Life and death

Level One Centre’s doctors are ready for all kinds of life-or-death scenarios

Facing the very real prospect of bleeding to death, Bryce Bezooyen desperately needed something hopeful to cling to. He had precious few options to choose from. Shot in a hunting incident near Edson, Alberta, the only thing keeping him from near-certain death was his brother-in-law, Gustov, pushing with all his might on the entry point of the bullet in an attempt to stop, or at least slow, the bleeding.

Unfortunately for Bezooyen, a 39-year-old father of four, and registered nurse at the Edson Healthcare Centre, the bullet had entered through his right groin, shattering his thigh bone and rupturing his femoral artery, the second largest artery in the body, and the main passageway for blood to get to the lower body.

When help finally arrived, Bezooyen got the good news he was hoping for. “They told me they were taking me to the University of Alberta Hospital (UAH),” he said. “That was reassuring. I know the quality of care that happens there.”

Northern Alberta’s only Level One Trauma Centre, the UAH sees some of the most severely ill or injured patients. So, when Bezooyen arrived, an experienced team of specialists in resuscitation and trauma care was there waiting for him.

“When we heard there was bleeding and the injury was involving the femoral artery, that was pretty concerning,” recalls Dr. Sandy Widder, a trauma surgeon, facility site chief of trauma at the UAH and provincial medical lead for trauma with Alberta Health Services (AHS).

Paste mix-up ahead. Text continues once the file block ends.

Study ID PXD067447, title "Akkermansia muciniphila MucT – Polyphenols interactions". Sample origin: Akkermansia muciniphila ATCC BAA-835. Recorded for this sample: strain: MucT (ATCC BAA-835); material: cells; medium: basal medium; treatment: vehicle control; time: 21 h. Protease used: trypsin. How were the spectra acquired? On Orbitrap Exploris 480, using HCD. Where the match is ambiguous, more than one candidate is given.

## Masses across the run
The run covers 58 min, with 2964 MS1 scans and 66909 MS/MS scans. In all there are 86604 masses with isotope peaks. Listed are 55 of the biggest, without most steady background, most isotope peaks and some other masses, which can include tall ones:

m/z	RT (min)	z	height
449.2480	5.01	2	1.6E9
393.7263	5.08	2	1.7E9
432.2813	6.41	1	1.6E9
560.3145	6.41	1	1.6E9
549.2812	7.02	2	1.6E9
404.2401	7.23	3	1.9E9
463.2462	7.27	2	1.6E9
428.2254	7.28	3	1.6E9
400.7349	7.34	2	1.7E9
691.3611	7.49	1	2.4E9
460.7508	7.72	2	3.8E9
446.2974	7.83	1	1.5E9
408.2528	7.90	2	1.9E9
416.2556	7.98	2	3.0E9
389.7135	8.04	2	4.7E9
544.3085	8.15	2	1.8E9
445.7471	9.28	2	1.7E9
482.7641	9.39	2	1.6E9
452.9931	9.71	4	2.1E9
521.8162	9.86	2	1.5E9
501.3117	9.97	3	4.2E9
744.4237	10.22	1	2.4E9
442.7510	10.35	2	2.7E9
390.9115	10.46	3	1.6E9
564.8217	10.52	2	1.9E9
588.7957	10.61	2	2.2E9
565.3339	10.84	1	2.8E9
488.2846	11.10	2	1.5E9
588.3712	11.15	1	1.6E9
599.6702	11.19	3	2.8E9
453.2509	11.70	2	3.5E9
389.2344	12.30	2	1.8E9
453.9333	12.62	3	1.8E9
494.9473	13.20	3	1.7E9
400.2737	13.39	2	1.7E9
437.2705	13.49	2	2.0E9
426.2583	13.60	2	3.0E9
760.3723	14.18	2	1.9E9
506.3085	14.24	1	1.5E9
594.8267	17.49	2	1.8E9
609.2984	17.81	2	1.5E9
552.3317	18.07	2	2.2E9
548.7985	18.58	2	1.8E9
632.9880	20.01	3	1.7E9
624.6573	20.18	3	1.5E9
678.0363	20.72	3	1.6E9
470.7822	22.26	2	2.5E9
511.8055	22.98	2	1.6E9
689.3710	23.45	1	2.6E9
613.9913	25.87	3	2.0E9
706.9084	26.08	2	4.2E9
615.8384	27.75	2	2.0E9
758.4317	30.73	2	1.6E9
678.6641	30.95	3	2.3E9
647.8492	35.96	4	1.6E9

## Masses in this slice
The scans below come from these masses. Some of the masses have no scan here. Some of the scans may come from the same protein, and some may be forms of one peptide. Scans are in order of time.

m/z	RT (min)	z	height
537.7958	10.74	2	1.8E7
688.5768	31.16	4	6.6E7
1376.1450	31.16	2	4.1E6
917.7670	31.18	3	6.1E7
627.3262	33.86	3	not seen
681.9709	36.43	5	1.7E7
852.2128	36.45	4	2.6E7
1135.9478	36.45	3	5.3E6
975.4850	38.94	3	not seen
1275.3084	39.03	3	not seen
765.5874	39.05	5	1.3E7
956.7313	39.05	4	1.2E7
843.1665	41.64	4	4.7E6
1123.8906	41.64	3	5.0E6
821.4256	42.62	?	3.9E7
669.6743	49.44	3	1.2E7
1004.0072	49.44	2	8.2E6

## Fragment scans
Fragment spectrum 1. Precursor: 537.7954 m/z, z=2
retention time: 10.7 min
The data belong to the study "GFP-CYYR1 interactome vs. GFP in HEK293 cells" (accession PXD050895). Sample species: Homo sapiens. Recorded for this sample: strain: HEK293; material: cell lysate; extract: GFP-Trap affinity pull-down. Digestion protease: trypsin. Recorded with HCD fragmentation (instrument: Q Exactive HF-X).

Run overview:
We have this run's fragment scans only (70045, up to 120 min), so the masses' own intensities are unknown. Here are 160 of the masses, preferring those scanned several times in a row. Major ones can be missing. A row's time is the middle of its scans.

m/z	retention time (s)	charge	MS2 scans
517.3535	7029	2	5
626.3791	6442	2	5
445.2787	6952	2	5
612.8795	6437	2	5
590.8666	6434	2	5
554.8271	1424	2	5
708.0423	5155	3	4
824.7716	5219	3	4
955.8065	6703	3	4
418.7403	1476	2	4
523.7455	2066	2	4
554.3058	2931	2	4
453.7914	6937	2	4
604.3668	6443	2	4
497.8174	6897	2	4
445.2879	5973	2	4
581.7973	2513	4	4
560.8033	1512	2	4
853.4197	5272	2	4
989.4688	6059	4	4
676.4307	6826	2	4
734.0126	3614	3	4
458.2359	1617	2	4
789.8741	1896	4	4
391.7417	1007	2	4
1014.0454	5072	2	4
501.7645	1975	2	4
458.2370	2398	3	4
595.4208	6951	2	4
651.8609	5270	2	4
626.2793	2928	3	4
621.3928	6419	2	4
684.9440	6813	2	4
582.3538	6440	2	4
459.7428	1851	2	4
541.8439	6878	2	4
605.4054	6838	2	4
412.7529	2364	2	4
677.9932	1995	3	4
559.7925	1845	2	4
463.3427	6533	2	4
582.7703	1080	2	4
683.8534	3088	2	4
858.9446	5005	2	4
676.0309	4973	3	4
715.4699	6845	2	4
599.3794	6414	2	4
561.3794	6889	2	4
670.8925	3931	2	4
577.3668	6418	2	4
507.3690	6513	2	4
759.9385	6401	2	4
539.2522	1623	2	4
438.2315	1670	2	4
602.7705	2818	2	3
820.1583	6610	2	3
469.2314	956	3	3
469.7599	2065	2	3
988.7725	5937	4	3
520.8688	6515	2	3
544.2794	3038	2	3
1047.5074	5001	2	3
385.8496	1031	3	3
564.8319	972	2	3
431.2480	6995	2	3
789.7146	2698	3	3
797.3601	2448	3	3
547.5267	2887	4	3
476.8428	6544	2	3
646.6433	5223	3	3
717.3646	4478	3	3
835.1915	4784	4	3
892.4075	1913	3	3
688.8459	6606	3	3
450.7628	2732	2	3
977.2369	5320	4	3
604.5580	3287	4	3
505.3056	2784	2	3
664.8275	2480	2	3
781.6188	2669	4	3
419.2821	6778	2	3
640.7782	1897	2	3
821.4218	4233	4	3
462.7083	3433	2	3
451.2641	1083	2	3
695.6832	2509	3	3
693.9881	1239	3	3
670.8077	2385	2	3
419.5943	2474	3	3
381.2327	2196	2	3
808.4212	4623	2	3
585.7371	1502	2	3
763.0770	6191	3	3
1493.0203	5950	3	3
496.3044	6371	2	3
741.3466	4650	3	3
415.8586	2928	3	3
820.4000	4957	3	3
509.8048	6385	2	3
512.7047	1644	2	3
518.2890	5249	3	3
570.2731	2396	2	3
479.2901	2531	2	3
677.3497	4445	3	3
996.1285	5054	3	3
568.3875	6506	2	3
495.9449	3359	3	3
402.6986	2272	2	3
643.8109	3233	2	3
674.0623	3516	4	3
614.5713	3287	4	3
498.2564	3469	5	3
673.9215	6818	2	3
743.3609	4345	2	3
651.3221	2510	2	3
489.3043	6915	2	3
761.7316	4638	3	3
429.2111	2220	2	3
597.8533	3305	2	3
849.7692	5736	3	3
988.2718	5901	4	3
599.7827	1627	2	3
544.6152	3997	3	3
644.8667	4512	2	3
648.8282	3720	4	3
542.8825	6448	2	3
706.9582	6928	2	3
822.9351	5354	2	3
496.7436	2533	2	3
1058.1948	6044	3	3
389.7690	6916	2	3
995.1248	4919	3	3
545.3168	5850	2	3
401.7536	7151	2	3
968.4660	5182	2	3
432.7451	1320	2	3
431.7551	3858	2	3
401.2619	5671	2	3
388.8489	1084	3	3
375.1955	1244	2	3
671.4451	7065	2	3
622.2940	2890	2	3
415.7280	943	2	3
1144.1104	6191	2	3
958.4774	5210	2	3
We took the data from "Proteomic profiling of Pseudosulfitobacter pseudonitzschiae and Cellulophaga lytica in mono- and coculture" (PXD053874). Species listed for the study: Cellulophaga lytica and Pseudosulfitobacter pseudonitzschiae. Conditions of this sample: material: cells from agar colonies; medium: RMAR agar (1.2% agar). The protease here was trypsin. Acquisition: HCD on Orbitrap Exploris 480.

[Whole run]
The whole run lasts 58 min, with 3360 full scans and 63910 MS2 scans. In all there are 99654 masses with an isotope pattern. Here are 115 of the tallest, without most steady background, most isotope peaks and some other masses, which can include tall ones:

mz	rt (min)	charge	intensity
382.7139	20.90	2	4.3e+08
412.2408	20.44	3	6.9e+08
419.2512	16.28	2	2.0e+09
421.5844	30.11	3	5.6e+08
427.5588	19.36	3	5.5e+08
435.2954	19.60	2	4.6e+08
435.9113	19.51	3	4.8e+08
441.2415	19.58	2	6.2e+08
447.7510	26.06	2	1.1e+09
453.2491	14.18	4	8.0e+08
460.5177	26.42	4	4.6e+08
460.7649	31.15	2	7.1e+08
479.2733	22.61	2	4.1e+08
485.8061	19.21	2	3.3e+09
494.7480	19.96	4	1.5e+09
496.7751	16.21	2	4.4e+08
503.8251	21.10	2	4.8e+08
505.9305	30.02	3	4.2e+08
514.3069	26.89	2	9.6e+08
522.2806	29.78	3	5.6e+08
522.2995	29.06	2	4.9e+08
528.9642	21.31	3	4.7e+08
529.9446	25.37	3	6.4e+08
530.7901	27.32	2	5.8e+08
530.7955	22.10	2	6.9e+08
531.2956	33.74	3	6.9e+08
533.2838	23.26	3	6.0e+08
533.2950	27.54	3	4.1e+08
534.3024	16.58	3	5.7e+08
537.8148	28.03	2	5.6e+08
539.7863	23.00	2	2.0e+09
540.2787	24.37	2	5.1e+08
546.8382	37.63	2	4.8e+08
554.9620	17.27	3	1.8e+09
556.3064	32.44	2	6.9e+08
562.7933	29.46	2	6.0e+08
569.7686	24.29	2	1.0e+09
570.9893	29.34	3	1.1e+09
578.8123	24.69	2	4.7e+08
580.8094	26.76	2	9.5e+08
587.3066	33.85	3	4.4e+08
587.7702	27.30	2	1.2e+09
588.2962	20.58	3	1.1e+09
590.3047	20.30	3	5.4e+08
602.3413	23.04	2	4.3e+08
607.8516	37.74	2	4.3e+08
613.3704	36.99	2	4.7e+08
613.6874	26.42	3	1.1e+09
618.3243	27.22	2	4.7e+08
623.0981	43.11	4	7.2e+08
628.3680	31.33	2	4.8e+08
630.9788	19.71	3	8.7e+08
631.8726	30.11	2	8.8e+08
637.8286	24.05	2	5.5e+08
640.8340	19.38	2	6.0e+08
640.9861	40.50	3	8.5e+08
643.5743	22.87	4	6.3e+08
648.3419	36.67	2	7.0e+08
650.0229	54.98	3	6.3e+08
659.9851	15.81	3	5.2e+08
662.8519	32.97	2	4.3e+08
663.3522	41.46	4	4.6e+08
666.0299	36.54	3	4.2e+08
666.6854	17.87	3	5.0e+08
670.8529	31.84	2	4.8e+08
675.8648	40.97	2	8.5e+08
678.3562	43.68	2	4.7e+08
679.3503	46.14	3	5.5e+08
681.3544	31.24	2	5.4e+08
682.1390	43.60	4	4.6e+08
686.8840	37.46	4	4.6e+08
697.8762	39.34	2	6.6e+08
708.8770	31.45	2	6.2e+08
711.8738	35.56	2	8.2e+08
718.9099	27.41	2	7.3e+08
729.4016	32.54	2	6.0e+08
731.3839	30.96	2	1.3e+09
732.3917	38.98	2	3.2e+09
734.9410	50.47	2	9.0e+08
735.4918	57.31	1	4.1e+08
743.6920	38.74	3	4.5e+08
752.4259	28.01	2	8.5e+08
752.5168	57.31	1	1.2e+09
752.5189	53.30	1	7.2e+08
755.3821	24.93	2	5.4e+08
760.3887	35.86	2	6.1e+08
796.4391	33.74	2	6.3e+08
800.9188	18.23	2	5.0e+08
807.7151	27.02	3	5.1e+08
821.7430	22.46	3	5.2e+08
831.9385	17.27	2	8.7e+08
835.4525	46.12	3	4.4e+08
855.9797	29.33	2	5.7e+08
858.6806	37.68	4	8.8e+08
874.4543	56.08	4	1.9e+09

Less than an hour after he arrived at the hospital, Bezooyen was receiving life-saving surgery. “We basically got control of the bleed,” says Widder. “We found the blood vessel and were able to control the bleeding. It was a deep wound. It wasn’t easy to find the source of the bleeding.”

The Emergency Department handles about 1,800 major trauma cases each year. Its CT Scanner is available for emergency use 24 hours a day. 

The University Hospital Foundation is funded through community support, including ticket buyers to the Full House Lottery and sponsors and visitors to the Festival of Trees. They have generously invested over $6.3 million in support of trauma and emergency care at the UAH, plus an additional $2.7 million in upgrades to the hospital’s surgical program, bringing the total amount of donations to $9 million — all so patients like Bezooyen get the best care possible when they need it most.

Ready to respond 

Bezooyen’s case, says Widder, speaks to the multidisciplinary, multimodal response to trauma cases at the UAH. “It’s the entire spectrum of trauma care.”

The fact that Bezooyen underwent surgery less than an hour after his arrival shows what having a team of trauma specialists can do. If the team hadn’t been able to gather to start his care so quickly, his outcome might have been worse.

“Bryce might have bled more, he might have lost the ability to form clots,” says Widder. “The number one killer of trauma patients within the first six hours is hemorrhage.”